Sometimes we can learn the most about the impact of a program that we offer directly from the students we serve.
So we wanted to share comments from some of the students who participated in our IDEAL (Intentional Designs of Expression in Artistic Languages) residency this spring. Remarks from students at Virginia Beach’s College Park Elementary and Portsmouth’s Westhaven Elementary are divided into the categories that we measure before, during, and after the residency to determine gains: self-worth, community connectedness, and creative expression.
Emma, College Park, 5th grade: “It showed me I could really be anything I want to be.”
Sadé, College Park, 5th grade: “I want to teach others how to do art. It’s very inspiring. It makes you feel like you can do other things that you thought that you couldn’t do in art. And that’s why I love Arts for Learning.”
Deniya, Westhaven, 5th grade: “I learned you can do what you want to do. You just have to keep practicing. Don’t let anybody make you come down, just keep trying and trying… And you might end up being an artist if you keep trying.”
Harmony, Westhaven, 5th grade: “I got a lot more friends in my life. They made us sit at different tables so we could get to know each other, and it really helped a lot. I’m very shy. I got put into a room full of new people I didn’t know, at least most of them. I guess I had to branch out… I feel like Arts for Learning made me into a better person.”
Samantha, Westhaven, 6th grade: “Arts for Learning was important because it helped you connect with who you are and your identity.” (Samantha had noted that she was Filipino on her mother’s side and used to visit cousins in the Philippines prior to Covid. She said she had done research about the Philippines as part IDEAL.)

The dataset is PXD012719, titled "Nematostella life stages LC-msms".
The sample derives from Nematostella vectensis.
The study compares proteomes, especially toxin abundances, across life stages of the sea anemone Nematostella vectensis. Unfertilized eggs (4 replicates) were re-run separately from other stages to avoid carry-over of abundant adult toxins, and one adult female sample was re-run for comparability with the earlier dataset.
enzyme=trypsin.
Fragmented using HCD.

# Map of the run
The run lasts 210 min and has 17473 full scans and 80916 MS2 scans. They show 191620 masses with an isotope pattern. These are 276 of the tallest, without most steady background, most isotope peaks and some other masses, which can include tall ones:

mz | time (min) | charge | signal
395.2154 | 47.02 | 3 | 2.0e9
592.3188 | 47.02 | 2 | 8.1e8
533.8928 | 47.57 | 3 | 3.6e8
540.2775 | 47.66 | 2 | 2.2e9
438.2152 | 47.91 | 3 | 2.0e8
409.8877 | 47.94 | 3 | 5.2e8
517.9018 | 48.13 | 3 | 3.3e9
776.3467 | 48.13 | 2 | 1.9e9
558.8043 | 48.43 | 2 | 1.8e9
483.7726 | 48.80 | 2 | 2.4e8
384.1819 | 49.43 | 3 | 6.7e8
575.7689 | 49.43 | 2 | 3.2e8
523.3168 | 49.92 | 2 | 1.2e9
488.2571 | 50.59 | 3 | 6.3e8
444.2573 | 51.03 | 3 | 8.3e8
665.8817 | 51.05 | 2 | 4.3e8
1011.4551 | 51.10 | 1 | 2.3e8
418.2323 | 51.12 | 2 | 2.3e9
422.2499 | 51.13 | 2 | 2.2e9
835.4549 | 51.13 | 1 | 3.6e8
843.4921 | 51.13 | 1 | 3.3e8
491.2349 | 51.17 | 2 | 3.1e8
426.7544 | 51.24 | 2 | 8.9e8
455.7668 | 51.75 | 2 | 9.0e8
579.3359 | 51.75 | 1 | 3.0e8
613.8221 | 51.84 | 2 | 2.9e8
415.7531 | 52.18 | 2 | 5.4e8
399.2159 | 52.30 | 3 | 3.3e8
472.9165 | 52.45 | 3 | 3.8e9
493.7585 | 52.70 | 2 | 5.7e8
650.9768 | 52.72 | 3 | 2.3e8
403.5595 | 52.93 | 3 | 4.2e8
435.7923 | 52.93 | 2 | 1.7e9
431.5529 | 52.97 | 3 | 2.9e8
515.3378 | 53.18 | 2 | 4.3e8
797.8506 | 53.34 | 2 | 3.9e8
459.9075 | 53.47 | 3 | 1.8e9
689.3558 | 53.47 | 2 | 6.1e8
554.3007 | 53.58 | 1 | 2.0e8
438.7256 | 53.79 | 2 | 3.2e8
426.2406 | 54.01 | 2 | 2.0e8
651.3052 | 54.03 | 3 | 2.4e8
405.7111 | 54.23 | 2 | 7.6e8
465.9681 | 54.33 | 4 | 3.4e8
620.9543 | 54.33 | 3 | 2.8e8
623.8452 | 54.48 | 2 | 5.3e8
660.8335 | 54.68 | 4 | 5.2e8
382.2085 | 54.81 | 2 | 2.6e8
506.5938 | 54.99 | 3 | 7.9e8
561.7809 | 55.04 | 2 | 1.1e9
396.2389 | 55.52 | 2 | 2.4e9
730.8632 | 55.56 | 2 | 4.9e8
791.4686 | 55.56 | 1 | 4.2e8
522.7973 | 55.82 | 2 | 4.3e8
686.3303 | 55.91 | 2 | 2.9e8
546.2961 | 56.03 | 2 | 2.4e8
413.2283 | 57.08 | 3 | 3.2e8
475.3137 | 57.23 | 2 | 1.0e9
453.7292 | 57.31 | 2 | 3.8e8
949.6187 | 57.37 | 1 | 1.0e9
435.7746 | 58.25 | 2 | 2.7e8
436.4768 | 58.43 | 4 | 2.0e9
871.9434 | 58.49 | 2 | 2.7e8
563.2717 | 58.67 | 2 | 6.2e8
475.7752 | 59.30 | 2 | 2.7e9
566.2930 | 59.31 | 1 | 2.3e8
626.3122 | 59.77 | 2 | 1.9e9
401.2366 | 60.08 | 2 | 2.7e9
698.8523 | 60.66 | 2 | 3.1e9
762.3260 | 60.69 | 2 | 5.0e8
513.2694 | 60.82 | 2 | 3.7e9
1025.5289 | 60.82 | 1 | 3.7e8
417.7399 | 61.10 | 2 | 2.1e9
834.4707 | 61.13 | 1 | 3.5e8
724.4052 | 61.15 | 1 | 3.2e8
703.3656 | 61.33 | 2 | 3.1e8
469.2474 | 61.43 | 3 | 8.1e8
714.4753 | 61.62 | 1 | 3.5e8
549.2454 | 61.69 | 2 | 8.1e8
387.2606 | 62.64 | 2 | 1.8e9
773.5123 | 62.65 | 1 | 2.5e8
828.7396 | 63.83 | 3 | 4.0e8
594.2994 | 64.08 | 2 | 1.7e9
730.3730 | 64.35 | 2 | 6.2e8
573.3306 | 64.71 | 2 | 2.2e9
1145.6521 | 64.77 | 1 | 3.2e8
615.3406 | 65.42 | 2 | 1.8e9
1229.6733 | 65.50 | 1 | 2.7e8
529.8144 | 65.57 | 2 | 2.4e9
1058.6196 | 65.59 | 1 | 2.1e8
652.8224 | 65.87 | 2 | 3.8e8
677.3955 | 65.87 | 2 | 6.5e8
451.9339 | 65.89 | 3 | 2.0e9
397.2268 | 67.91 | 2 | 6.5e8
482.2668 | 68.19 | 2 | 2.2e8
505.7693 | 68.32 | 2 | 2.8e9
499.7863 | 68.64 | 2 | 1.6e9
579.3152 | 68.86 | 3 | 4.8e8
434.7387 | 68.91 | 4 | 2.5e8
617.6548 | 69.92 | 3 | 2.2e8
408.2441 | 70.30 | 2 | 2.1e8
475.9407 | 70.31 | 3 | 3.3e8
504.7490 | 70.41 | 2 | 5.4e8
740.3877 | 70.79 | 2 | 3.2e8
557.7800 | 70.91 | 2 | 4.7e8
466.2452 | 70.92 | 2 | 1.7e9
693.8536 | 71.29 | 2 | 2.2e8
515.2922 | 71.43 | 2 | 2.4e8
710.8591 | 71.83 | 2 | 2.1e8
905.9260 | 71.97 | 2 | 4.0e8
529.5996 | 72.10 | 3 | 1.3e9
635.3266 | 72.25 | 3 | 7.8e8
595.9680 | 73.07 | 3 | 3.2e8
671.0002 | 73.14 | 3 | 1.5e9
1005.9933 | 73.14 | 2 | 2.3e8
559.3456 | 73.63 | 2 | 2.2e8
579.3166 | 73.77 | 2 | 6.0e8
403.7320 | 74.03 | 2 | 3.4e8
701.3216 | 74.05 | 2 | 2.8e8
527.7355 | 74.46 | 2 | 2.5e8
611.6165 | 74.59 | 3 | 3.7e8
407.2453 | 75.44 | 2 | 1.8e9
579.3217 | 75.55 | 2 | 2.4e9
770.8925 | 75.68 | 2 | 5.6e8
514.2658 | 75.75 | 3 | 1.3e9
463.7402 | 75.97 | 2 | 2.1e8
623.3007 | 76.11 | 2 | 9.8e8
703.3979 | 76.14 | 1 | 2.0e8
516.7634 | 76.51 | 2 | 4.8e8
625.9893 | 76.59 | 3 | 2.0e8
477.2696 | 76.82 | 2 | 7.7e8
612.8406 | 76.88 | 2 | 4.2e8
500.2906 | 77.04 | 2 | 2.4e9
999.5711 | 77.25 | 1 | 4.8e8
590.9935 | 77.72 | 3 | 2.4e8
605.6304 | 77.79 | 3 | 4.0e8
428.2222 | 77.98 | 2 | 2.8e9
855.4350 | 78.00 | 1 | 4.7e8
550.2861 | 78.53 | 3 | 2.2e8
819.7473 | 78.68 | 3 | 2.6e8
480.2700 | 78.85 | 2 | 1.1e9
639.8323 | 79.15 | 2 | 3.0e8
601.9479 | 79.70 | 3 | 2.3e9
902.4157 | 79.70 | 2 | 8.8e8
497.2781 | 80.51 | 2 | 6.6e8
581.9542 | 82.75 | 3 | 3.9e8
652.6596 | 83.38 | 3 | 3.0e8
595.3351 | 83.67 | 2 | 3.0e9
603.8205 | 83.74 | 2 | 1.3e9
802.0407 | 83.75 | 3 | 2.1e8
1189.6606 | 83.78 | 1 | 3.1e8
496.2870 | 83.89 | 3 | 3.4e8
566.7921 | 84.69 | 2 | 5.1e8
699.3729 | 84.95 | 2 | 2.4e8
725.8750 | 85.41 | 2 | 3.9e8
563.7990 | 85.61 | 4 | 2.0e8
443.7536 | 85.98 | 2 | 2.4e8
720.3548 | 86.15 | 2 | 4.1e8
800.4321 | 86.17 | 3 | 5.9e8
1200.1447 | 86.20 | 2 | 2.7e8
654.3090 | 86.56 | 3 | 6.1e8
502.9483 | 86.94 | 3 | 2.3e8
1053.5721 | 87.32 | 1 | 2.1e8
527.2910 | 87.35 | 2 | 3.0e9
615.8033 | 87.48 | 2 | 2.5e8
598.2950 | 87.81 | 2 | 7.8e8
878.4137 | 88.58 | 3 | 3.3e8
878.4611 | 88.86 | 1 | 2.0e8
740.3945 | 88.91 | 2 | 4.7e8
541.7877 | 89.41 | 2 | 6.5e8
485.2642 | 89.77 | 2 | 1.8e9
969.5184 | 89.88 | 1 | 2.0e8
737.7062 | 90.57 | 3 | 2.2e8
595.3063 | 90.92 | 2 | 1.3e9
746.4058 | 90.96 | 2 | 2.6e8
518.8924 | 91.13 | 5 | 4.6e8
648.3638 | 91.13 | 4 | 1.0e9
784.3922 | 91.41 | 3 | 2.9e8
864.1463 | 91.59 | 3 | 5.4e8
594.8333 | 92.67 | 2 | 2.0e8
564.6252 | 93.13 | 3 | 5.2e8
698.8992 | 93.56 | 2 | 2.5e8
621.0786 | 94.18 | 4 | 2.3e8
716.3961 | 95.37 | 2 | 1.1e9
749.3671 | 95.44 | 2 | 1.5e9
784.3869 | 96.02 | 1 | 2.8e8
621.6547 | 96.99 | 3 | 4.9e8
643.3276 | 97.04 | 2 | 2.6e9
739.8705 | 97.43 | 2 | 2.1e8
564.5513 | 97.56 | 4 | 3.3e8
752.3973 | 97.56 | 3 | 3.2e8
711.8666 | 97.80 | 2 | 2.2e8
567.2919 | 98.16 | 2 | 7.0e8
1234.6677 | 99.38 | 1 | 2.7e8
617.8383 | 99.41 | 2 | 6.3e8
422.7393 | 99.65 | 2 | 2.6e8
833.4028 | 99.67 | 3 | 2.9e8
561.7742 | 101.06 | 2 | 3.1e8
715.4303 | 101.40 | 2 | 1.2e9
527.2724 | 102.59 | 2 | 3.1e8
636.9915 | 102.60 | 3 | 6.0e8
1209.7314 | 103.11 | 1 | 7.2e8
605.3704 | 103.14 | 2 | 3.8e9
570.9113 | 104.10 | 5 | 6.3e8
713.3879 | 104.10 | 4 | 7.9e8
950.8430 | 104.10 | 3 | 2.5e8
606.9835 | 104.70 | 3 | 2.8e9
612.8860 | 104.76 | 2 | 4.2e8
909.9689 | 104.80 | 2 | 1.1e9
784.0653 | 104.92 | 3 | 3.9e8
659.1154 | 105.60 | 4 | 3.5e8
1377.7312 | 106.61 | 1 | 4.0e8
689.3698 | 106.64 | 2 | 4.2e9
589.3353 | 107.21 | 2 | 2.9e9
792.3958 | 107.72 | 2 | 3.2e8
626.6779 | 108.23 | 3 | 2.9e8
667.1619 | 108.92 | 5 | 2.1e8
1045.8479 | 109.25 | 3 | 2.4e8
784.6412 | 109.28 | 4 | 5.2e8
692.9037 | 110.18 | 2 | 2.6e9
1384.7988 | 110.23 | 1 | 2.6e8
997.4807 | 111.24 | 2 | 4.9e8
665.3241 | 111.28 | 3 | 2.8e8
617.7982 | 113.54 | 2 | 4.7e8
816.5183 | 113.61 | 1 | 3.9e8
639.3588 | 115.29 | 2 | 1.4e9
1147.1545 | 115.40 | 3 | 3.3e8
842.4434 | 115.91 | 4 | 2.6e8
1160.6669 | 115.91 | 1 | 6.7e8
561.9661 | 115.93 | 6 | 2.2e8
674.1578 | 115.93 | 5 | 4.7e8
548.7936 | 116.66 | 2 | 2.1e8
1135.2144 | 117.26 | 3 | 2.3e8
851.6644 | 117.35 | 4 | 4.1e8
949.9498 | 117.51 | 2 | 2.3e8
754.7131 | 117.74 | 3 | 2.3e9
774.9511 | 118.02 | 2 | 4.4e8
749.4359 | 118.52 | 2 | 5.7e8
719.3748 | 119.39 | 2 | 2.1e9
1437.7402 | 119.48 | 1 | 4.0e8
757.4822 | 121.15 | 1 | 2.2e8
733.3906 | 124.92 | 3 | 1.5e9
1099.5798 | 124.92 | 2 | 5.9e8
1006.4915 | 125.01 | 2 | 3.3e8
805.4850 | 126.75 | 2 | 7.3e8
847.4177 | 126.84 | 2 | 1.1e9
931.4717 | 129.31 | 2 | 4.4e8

Sadé, College Park, 5th grade: “I’m more excited when I do art. It makes my heart burst.”
Mark, Westhaven, 6th grade: “I created a phoenix, and it was really inspiring because it shows my personality, like the power of the phoenix. It’s a sock puppet so it’s silly and goofy but on the inside it’s powerful and meaningful. The project changed how I saw myself because I expressed my inner personality.”
Kerrington, College Park, 5th grade: “Before I joined [the IDEAL residency], I wasn’t really artistic because I didn’t think I could do the things I wanted to do. When I joined Arts for Learning, it was really fun because I got to paint, do watercolors, and sculptures…. Anytime I go home, I have paint and canvases in my room, and I just paint nonstop. And my mom tells me to go to bed and I’m like, ‘No, I’ve got to paint.’”
Mary, Westhaven, 5th grade: “I realized that I could express myself in different ways instead of just talking about it. I can express myself through singing or dancing or painting or drawing. Arts for Learning has helped me a lot because I learned I can express myself in different ways.”
Raenah, Westhaven, 5th grade: “I’ve changed the way I express myself going to [the IDEAL residency] because I learned that I don’t have to just speak the way I feel, I can draw it out, dance it out, sing it out, or do it all types of ways. My favorite way of showing my feelings is painting. I can show it if I’m mad, happy, sad, or any other emotion. The painting I did for the Chrysler Museum I basically just put lots of fun and colorful things because I feel like it describes how I am most of the time because I’m mostly happy.”
Many thanks to Hannah Sobol and Jackie Glass of Heard Productions for conducting interviews with students at the Chrysler Museum.
The IDEAL student art exhibit is still on display and available for the public to view through Sunday, June 11. Admission to the Chrysler Museum is free. The artwork can be viewed at the Margaret Shepherd Ray Family and Student Gallery.